# Particle/antiparticle annihilation and entanglement

+ 7 like - 0 dislike
44 views

This is a basic question. Suppose that A and B are completely entangled particles and so are C and D. If B and C are antiparticles that annihilate each other will A and D be entangled as a result. It seems they should be in order to satisfy conservation laws. Also if the initial pairs were the results of pair creation events then the Feynman diagram of the entire can also be interpreted as a single particle starting as A emitting and absorbing photons and emerging as D.

More generally if the state of the 4 particle system just before annihilation was represented as $$\alpha_{ij}\, |A_i\rangle\, |B_j\rangle\; \beta_{kl}\, |C_k\rangle\, |D_l\rangle$$ would the state of A and D just the after the B-C annihilation be $$\sum_j\alpha_{ij}\beta_{jk}\,|A_i\rangle\, |D_k\rangle$$ in a product state with the state of the emitted photons.

Is this correct?

This post imported from StackExchange Physics at 2014-03-31 16:05 (UCT), posted by SE-user Daniel Mahler
What conservation law are you thinking about when you say A and D will now be entangled?

This post imported from StackExchange Physics at 2014-03-31 16:05 (UCT), posted by SE-user BMS
If A and B are entangled in a way that the sum of say their momenta has a definite value and so are C and D, then afterwards A and D (and the emitted photon?) should be entangled such that the total sum of momenta has a definite value equal to the sum of the definite momenta of the initial pairs.

This post imported from StackExchange Physics at 2014-03-31 16:05 (UCT), posted by SE-user Daniel Mahler

+ 2 like - 0 dislike

An experimentalist's view:

Let us take a concrete example: antihydrogen scatters on hydrogen.

"Entanglement", an unnecessarily confusing term to describe that one wave function describes the system coherently, i.e. all phases are also known, will depend on the way we set up the experiment, i.e. the initial conditions.

To assume we can approximate the four particle system with one wavefunction we should know all the variables concerning them, including polarization, not only energy and momentum balance. If we can manage this, then the output particles from the experiment will be correlated ( entangled) with explicit functions and the variables of the unmeasured outgoing particle will be predictable from the measured ones. There will be probabilities for the various outgoing channels, but that is another story.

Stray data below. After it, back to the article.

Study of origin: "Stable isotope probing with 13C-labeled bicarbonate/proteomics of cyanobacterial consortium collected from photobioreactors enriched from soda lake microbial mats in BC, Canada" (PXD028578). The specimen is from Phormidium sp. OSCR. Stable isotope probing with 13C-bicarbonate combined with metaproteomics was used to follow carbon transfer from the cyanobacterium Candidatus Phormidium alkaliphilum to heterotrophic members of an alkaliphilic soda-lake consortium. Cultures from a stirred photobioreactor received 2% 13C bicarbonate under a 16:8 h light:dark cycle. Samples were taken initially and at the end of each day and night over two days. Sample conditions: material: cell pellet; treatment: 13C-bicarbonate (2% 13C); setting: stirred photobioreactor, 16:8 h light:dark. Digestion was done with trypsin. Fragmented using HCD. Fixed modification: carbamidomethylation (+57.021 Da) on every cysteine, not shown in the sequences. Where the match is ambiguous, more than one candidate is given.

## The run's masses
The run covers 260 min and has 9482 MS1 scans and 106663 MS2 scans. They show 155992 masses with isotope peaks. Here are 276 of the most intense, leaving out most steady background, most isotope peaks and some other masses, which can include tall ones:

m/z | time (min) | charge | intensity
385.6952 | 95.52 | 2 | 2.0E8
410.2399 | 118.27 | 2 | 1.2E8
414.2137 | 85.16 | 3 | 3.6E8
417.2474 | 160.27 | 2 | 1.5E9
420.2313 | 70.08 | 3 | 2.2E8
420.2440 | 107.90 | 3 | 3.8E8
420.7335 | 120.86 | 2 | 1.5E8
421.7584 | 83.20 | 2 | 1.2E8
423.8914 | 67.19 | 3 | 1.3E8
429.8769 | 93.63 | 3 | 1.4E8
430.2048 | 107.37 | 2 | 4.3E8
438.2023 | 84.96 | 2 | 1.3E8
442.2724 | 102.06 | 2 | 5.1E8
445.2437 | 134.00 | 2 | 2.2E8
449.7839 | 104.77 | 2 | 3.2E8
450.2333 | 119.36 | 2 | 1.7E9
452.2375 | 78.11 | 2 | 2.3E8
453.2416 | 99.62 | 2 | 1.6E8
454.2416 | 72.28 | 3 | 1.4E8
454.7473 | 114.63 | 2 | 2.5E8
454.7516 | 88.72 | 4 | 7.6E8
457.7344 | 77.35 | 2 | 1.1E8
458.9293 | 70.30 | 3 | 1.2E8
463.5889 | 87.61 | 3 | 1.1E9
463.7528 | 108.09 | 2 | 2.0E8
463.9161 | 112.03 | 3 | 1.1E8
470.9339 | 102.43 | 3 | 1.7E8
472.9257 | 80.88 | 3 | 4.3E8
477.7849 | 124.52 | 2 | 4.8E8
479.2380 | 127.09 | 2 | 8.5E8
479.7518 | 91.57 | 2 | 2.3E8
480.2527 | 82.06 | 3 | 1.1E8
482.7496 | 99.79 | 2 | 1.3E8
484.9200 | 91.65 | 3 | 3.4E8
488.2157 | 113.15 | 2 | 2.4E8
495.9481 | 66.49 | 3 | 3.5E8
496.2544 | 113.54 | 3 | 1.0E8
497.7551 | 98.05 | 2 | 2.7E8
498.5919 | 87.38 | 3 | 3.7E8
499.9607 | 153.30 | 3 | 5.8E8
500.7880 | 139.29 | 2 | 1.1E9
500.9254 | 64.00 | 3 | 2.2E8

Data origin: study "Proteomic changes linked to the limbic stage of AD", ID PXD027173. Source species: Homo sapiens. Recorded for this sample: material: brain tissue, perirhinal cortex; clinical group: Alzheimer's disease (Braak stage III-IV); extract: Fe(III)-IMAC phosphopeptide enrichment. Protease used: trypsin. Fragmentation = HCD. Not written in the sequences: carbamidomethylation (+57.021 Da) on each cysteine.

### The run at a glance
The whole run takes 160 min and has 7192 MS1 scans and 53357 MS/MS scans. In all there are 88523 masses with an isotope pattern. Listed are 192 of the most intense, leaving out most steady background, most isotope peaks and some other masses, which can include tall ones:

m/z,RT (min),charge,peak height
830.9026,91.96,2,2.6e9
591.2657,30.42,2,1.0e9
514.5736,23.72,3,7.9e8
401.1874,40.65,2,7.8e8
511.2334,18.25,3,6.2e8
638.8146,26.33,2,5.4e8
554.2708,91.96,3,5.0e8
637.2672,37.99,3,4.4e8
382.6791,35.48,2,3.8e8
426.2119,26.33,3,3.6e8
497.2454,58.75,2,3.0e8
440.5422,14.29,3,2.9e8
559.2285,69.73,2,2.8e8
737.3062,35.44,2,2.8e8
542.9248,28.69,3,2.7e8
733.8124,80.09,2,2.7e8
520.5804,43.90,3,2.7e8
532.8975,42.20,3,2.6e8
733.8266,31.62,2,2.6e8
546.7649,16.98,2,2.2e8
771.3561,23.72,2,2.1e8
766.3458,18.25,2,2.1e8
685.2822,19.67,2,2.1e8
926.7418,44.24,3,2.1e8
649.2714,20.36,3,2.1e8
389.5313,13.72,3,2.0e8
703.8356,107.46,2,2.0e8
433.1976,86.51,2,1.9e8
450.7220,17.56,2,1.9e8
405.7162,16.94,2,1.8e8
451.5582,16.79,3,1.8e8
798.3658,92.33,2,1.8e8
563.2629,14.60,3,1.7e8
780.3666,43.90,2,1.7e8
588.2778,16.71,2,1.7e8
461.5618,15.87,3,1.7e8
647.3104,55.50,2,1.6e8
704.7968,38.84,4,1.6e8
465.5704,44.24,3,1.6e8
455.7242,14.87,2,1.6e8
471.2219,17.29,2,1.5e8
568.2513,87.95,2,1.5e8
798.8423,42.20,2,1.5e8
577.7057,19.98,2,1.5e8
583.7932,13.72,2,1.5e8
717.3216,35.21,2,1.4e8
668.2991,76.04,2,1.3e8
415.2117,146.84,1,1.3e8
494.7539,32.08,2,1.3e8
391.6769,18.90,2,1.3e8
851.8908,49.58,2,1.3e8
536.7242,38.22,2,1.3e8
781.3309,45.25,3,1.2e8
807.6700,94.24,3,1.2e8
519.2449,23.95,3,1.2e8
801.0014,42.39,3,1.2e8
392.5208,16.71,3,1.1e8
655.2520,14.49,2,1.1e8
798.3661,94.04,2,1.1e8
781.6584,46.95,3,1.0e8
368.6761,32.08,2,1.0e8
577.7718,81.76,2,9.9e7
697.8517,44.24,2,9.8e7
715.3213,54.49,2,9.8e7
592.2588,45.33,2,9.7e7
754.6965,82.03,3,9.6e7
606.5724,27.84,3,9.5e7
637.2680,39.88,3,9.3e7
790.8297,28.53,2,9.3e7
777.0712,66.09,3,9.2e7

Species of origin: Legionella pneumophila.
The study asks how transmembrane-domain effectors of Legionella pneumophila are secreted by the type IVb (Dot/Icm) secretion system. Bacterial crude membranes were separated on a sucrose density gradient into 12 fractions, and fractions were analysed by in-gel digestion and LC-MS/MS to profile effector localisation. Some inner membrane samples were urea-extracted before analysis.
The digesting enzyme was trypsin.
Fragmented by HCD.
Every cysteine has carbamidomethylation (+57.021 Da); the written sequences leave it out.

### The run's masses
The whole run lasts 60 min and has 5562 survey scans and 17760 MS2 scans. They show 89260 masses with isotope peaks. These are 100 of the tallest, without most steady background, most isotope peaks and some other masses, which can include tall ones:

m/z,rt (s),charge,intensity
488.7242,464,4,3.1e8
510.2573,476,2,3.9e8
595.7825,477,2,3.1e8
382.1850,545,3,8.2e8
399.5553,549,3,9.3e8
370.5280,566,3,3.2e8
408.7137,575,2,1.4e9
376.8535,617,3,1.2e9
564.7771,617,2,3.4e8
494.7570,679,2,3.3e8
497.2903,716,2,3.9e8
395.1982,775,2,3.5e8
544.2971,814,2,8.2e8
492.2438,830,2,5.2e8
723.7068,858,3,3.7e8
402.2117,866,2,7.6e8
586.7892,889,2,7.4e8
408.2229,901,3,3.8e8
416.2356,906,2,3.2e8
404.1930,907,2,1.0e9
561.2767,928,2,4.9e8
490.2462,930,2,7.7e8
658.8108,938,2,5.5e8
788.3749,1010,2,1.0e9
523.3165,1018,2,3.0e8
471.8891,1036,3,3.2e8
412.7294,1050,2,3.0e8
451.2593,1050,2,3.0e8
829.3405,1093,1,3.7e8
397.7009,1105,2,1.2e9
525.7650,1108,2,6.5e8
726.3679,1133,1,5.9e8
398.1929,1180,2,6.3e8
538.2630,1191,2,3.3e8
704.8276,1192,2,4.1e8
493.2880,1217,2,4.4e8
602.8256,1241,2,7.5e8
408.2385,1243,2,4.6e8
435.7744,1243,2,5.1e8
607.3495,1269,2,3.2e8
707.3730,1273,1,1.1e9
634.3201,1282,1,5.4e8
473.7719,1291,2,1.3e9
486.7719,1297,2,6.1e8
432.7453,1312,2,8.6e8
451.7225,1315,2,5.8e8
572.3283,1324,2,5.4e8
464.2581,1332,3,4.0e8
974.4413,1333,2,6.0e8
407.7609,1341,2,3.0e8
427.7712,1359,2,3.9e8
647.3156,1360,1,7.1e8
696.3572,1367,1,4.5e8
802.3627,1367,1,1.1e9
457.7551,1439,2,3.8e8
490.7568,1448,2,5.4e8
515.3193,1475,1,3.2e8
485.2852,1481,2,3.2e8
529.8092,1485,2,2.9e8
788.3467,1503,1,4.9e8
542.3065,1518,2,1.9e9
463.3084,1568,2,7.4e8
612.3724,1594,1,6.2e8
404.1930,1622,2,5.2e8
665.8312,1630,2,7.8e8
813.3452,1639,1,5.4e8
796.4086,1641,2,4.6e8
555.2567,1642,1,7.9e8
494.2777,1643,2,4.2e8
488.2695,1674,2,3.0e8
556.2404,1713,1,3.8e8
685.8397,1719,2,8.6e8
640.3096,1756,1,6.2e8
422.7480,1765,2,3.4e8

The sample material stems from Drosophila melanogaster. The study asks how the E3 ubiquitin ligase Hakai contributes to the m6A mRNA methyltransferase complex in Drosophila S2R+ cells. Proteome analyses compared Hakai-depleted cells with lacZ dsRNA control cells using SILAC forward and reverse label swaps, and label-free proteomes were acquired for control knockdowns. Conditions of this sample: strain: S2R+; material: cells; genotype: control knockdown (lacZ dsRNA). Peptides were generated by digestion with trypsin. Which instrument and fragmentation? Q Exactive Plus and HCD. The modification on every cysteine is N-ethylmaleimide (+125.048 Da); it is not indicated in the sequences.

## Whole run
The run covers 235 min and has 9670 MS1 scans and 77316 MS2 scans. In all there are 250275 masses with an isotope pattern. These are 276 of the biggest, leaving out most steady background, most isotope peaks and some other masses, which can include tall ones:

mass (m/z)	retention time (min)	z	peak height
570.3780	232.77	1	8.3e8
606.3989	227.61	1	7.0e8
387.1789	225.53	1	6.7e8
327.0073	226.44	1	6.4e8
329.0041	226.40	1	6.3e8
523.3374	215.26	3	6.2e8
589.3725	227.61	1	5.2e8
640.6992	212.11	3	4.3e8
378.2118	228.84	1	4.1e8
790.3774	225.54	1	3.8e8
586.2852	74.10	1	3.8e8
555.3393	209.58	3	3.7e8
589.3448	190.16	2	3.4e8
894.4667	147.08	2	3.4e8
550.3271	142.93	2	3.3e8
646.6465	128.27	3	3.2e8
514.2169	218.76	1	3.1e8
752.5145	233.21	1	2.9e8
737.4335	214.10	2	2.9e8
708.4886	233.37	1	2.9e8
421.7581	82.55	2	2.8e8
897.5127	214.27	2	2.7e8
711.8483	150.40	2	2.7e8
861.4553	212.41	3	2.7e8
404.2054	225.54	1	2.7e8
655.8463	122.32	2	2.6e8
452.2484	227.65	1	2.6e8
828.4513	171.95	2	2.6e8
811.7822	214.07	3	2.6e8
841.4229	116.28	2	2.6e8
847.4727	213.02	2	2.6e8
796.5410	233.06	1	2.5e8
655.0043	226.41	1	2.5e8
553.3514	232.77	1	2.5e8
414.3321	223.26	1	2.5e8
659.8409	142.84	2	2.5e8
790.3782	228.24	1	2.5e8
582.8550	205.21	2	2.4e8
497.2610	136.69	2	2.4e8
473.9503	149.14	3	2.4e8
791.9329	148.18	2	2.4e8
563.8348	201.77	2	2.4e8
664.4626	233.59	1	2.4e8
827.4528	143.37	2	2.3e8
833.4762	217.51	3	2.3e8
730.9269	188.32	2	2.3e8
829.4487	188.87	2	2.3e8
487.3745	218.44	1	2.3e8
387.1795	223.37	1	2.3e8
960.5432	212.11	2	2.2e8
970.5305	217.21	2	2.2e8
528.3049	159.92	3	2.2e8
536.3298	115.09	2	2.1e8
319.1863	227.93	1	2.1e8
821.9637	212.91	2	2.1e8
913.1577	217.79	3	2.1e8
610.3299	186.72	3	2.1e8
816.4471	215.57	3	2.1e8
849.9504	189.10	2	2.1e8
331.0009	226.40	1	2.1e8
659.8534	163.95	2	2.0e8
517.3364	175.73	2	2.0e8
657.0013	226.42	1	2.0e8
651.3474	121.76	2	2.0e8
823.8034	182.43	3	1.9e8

If we do not have all the incoming variable information but can guess at a reasonable initial wavefunction where the unknown variables are averaged over, the loss of correlation at the output stage will not be absolute, but there will exist angular or other type correlations that will allow rigorous conclusions for the initial state. After all the Higgs was found by correlations in the invariant mass spectrum of the outgoing particles ( resonance bump).

This post imported from StackExchange Physics at 2014-03-31 16:05 (UCT), posted by SE-user anna v
answered Mar 17, 2014 by (1,710 points)
+ 1 like - 0 dislike

I would just like to emphasize that the word "completely" in the question makes a big difference. If a state A is maximally entangled with a state B, then A cannot be maximally entangled with a third state C as well. This is known as the "monogamy of entanglement". In general, the more states something is entangled with, the less the entanglement will be. Some more information and references can be found at [1]. Hope this helps!

This post imported from StackExchange Physics at 2014-03-31 16:05 (UCT), posted by SE-user Heterotic
answered Mar 22, 2014 by (515 points)

 Please use answers only to (at least partly) answer questions. To comment, discuss, or ask for clarification, leave a comment instead. To mask links under text, please type your text, highlight it, and click the "link" button. You can then enter your link URL. Please consult the FAQ for as to how to format your post. This is the answer box; if you want to write a comment instead, please use the 'add comment' button. Live preview (may slow down editor)   Preview Your name to display (optional): Email me at this address if my answer is selected or commented on: Privacy: Your email address will only be used for sending these notifications. Anti-spam verification: If you are a human please identify the position of the character covered by the symbol $\varnothing$ in the following word:p$\hbar$ysicsOverfl$\varnothing$wThen drag the red bullet below over the corresponding character of our banner. When you drop it there, the bullet changes to green (on slow internet connections after a few seconds). To avoid this verification in future, please log in or register.